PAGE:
Potential landslide origin of the Seram Island tsunami in Eastern Indonesia on 16 June 2021 following an Mw 5.9 earthquake.

Mohammad Heidarzadeh, Aditya R Gusman, Adi Patria, Bayu Triyogo Widyantoro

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Abstract

A 51 cm tsunami amplitude was observed in Tehoru, Seram Island (Indonesia), following an Mw 5.9 earthquake. Such a relatively large tsunami is highly unexpected from this size earthquake. Our analyses showed that the tsunami was 15 times larger in Tehoru tide gauge station than that recorded on two other stations located nearby. These observations imply that the tsunami was most likely generated by a secondary source such as a submarine landslide that potentially occurred near Tehoru. Local people reported landslide activities around Tehoru following the earthquake. We conducted numerical modeling of the tsunami by considering the tectonic source and found that the resulting tsunami was only a few centimeters in Tehoru. Therefore, it is very likely that the earthquake was not responsible for the tsunami observed in Tehoru. By assuming that a submarine landslide was responsible for the tsunami, we applied spectral analysis and tsunami backward raytracing to gain information about the potential size and location of the landslide. Backward raytracing was also applied to identify the earthquake source of the tsunami. Numerical modeling of eight candidate landslide scenarios showed that a landslide with a length and a thickness of approximately 4 km and 50 m, respectively, was potentially responsible for the tsunami. We note that our results serve only as the first and preliminary estimates. Bathymetric surveys and high-resolution bathymetry data are essential to provide more detailed information about the landslide.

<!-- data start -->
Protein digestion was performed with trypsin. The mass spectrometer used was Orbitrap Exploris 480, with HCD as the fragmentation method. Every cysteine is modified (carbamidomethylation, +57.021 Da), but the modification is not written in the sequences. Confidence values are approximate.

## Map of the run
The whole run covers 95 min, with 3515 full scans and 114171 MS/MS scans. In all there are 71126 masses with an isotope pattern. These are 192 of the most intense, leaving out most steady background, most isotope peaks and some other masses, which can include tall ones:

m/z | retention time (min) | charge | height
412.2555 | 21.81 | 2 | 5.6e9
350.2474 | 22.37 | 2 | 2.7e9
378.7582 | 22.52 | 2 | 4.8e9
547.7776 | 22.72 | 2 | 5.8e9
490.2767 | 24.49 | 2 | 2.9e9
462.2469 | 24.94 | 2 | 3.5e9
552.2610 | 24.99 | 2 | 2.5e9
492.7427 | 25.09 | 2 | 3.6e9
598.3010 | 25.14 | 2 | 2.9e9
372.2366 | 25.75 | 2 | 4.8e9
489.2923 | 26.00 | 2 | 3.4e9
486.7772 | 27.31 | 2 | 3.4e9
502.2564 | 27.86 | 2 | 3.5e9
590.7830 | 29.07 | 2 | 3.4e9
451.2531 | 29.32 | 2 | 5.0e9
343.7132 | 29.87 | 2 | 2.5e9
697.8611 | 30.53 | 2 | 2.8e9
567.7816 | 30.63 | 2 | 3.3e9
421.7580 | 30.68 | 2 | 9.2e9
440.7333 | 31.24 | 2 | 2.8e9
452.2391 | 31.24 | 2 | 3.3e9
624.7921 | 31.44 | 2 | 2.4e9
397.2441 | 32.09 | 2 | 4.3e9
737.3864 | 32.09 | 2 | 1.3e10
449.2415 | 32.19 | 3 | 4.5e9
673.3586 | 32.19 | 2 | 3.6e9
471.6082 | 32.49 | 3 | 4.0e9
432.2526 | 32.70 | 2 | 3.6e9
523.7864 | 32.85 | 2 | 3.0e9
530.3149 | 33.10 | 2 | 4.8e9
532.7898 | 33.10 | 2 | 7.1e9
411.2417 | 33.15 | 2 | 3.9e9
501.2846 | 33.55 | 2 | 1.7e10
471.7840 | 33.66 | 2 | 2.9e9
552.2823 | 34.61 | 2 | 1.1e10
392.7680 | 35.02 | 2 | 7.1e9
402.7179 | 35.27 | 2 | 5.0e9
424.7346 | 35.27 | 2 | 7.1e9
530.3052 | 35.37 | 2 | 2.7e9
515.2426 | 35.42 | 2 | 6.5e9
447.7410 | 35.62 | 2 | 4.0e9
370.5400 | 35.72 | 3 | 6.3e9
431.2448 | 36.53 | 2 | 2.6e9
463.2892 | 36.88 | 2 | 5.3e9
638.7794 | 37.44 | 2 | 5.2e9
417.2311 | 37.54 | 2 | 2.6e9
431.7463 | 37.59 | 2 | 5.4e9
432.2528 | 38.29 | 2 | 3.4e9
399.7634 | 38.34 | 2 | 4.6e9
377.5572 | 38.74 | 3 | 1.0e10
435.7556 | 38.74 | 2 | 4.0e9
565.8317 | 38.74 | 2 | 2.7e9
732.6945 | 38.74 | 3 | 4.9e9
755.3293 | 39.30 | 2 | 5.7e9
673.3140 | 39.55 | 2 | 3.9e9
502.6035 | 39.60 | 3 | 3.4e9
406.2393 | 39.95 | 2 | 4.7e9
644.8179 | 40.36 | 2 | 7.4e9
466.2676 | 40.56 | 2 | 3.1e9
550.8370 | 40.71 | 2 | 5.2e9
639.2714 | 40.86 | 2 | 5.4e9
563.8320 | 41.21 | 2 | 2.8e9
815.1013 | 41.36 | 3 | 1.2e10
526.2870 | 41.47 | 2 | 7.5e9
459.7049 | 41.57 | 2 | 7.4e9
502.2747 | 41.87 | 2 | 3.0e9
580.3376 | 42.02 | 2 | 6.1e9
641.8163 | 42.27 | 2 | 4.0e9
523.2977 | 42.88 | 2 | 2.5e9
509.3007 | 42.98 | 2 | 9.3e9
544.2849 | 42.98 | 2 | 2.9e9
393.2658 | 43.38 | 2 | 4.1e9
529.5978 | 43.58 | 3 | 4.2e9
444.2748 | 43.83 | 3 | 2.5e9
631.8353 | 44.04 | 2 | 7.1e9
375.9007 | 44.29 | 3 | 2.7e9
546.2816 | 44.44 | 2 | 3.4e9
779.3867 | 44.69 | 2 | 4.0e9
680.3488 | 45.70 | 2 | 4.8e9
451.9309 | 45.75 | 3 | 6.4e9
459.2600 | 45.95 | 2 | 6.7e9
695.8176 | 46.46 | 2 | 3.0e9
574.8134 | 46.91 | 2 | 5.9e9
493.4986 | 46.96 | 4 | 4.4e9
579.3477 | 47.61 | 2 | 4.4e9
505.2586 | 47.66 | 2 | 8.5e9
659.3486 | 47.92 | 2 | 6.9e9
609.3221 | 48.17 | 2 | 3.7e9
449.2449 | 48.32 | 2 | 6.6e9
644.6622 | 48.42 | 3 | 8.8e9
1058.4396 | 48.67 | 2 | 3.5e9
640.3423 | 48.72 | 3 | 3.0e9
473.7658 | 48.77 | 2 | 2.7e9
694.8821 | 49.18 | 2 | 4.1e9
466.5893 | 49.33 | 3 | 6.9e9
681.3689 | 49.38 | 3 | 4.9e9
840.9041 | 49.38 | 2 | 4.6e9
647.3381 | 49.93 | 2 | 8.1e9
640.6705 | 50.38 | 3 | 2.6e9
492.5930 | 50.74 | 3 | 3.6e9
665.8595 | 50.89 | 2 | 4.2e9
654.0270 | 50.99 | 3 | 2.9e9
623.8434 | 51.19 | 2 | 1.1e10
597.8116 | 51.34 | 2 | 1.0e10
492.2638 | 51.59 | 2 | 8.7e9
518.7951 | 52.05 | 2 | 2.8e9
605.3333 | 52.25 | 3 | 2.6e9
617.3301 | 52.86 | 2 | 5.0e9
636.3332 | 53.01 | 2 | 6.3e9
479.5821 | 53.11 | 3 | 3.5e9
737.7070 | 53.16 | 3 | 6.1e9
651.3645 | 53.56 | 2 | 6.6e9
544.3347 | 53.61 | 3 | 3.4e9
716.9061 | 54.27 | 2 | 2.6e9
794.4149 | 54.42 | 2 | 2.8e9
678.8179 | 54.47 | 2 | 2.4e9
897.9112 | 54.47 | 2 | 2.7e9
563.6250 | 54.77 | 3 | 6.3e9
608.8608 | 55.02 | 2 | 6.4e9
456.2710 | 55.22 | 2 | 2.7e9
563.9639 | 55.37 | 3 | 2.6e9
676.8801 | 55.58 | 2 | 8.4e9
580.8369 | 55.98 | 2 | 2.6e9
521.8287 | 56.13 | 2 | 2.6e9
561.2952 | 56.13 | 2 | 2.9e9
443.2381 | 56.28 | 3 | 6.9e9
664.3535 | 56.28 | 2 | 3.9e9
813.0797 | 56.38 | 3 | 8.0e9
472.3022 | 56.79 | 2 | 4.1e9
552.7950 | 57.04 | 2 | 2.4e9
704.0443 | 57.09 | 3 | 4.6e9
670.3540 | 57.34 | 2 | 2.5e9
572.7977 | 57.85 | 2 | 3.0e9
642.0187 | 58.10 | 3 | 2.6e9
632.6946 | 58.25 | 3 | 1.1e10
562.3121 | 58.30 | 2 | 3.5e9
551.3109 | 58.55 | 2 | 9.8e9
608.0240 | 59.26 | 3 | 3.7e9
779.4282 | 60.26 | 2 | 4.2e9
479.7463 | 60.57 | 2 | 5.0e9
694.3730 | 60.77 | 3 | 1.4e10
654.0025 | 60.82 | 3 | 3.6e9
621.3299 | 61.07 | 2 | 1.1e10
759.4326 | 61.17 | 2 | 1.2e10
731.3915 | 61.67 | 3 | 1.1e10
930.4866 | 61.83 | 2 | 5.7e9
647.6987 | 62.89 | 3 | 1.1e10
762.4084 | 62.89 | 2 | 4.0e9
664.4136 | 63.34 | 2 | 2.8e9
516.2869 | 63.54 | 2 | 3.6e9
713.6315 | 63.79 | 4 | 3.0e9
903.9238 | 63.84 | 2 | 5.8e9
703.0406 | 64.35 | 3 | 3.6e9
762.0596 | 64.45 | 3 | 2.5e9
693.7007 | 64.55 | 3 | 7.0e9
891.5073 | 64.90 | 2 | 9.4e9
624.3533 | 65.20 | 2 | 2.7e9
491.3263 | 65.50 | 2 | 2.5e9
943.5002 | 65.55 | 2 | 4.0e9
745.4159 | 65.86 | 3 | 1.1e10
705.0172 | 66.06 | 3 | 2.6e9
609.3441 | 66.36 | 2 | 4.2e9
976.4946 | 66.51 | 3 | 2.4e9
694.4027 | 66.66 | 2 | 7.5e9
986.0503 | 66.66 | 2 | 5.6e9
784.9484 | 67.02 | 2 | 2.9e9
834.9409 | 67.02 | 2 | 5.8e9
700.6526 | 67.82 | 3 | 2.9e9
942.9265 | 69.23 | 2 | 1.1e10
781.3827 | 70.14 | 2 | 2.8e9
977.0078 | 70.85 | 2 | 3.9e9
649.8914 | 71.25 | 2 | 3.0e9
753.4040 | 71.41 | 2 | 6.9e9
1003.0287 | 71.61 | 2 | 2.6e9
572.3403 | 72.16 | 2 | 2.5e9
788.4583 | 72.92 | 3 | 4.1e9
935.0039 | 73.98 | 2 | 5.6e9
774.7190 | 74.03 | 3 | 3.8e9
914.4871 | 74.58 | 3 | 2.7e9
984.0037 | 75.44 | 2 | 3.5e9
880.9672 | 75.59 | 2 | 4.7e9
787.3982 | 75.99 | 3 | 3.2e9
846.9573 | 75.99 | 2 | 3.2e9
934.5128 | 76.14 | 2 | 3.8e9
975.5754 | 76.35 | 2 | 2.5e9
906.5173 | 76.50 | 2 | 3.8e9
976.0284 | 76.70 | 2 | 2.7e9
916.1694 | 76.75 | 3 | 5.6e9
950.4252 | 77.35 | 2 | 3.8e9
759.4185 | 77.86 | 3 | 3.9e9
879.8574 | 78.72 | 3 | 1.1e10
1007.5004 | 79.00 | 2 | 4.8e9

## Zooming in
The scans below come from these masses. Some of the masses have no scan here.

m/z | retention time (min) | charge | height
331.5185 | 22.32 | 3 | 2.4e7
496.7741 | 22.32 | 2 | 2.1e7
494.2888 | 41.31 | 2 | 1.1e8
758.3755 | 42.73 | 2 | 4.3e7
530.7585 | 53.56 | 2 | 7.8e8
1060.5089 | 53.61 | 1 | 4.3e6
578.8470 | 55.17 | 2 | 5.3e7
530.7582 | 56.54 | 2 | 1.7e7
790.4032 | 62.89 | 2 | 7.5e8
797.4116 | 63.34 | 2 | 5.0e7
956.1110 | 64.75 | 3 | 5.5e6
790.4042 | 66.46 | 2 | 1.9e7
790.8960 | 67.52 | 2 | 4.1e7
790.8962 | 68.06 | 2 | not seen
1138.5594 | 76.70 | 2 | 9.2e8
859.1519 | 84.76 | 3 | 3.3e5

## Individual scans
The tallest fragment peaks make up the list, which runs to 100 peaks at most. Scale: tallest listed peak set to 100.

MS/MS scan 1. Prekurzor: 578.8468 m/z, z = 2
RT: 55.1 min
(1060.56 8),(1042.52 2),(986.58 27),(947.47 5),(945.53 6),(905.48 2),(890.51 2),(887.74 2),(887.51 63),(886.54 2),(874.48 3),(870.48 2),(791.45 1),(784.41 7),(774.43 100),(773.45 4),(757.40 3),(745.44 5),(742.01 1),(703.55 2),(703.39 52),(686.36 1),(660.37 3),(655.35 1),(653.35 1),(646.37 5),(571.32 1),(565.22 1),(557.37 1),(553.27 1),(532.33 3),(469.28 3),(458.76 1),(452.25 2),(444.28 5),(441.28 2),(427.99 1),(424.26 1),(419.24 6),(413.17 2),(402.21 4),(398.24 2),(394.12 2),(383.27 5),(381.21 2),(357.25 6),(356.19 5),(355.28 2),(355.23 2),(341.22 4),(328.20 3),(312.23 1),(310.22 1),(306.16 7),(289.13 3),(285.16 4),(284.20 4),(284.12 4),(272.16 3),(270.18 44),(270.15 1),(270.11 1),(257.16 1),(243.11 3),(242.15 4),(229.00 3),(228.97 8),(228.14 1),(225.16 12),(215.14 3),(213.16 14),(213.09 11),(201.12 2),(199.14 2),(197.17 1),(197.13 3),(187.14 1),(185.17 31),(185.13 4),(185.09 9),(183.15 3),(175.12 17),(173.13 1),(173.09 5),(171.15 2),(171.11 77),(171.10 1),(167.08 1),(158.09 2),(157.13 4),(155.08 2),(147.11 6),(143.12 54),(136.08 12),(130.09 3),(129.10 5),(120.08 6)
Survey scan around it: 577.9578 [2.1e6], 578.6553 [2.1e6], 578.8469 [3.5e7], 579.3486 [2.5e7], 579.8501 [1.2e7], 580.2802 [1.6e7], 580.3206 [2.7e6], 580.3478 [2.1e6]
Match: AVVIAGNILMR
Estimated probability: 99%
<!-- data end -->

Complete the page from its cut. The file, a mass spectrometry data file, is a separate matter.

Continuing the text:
Original languageEnglish
Pages (from-to)2487-2498
Number of pages12
JournalBulletin of the Seismological Society of America (BSSA)
Volume112
Issue number5
Early online date12 Aug 2022
DOIs
Publication statusPublished - 31 Oct 2022

Bibliographical note

Funding: This research is funded by the Royal Society (the United Kingdom) grant number CHL/R1/180173. We also acknowledge funding from the Lloyd’s Tercentenary Research Foundation, the Lighthill Risk Network, and the Lloyd’s Register Foundation-Data Centric Engineering Programme of the Alan Turing Institute.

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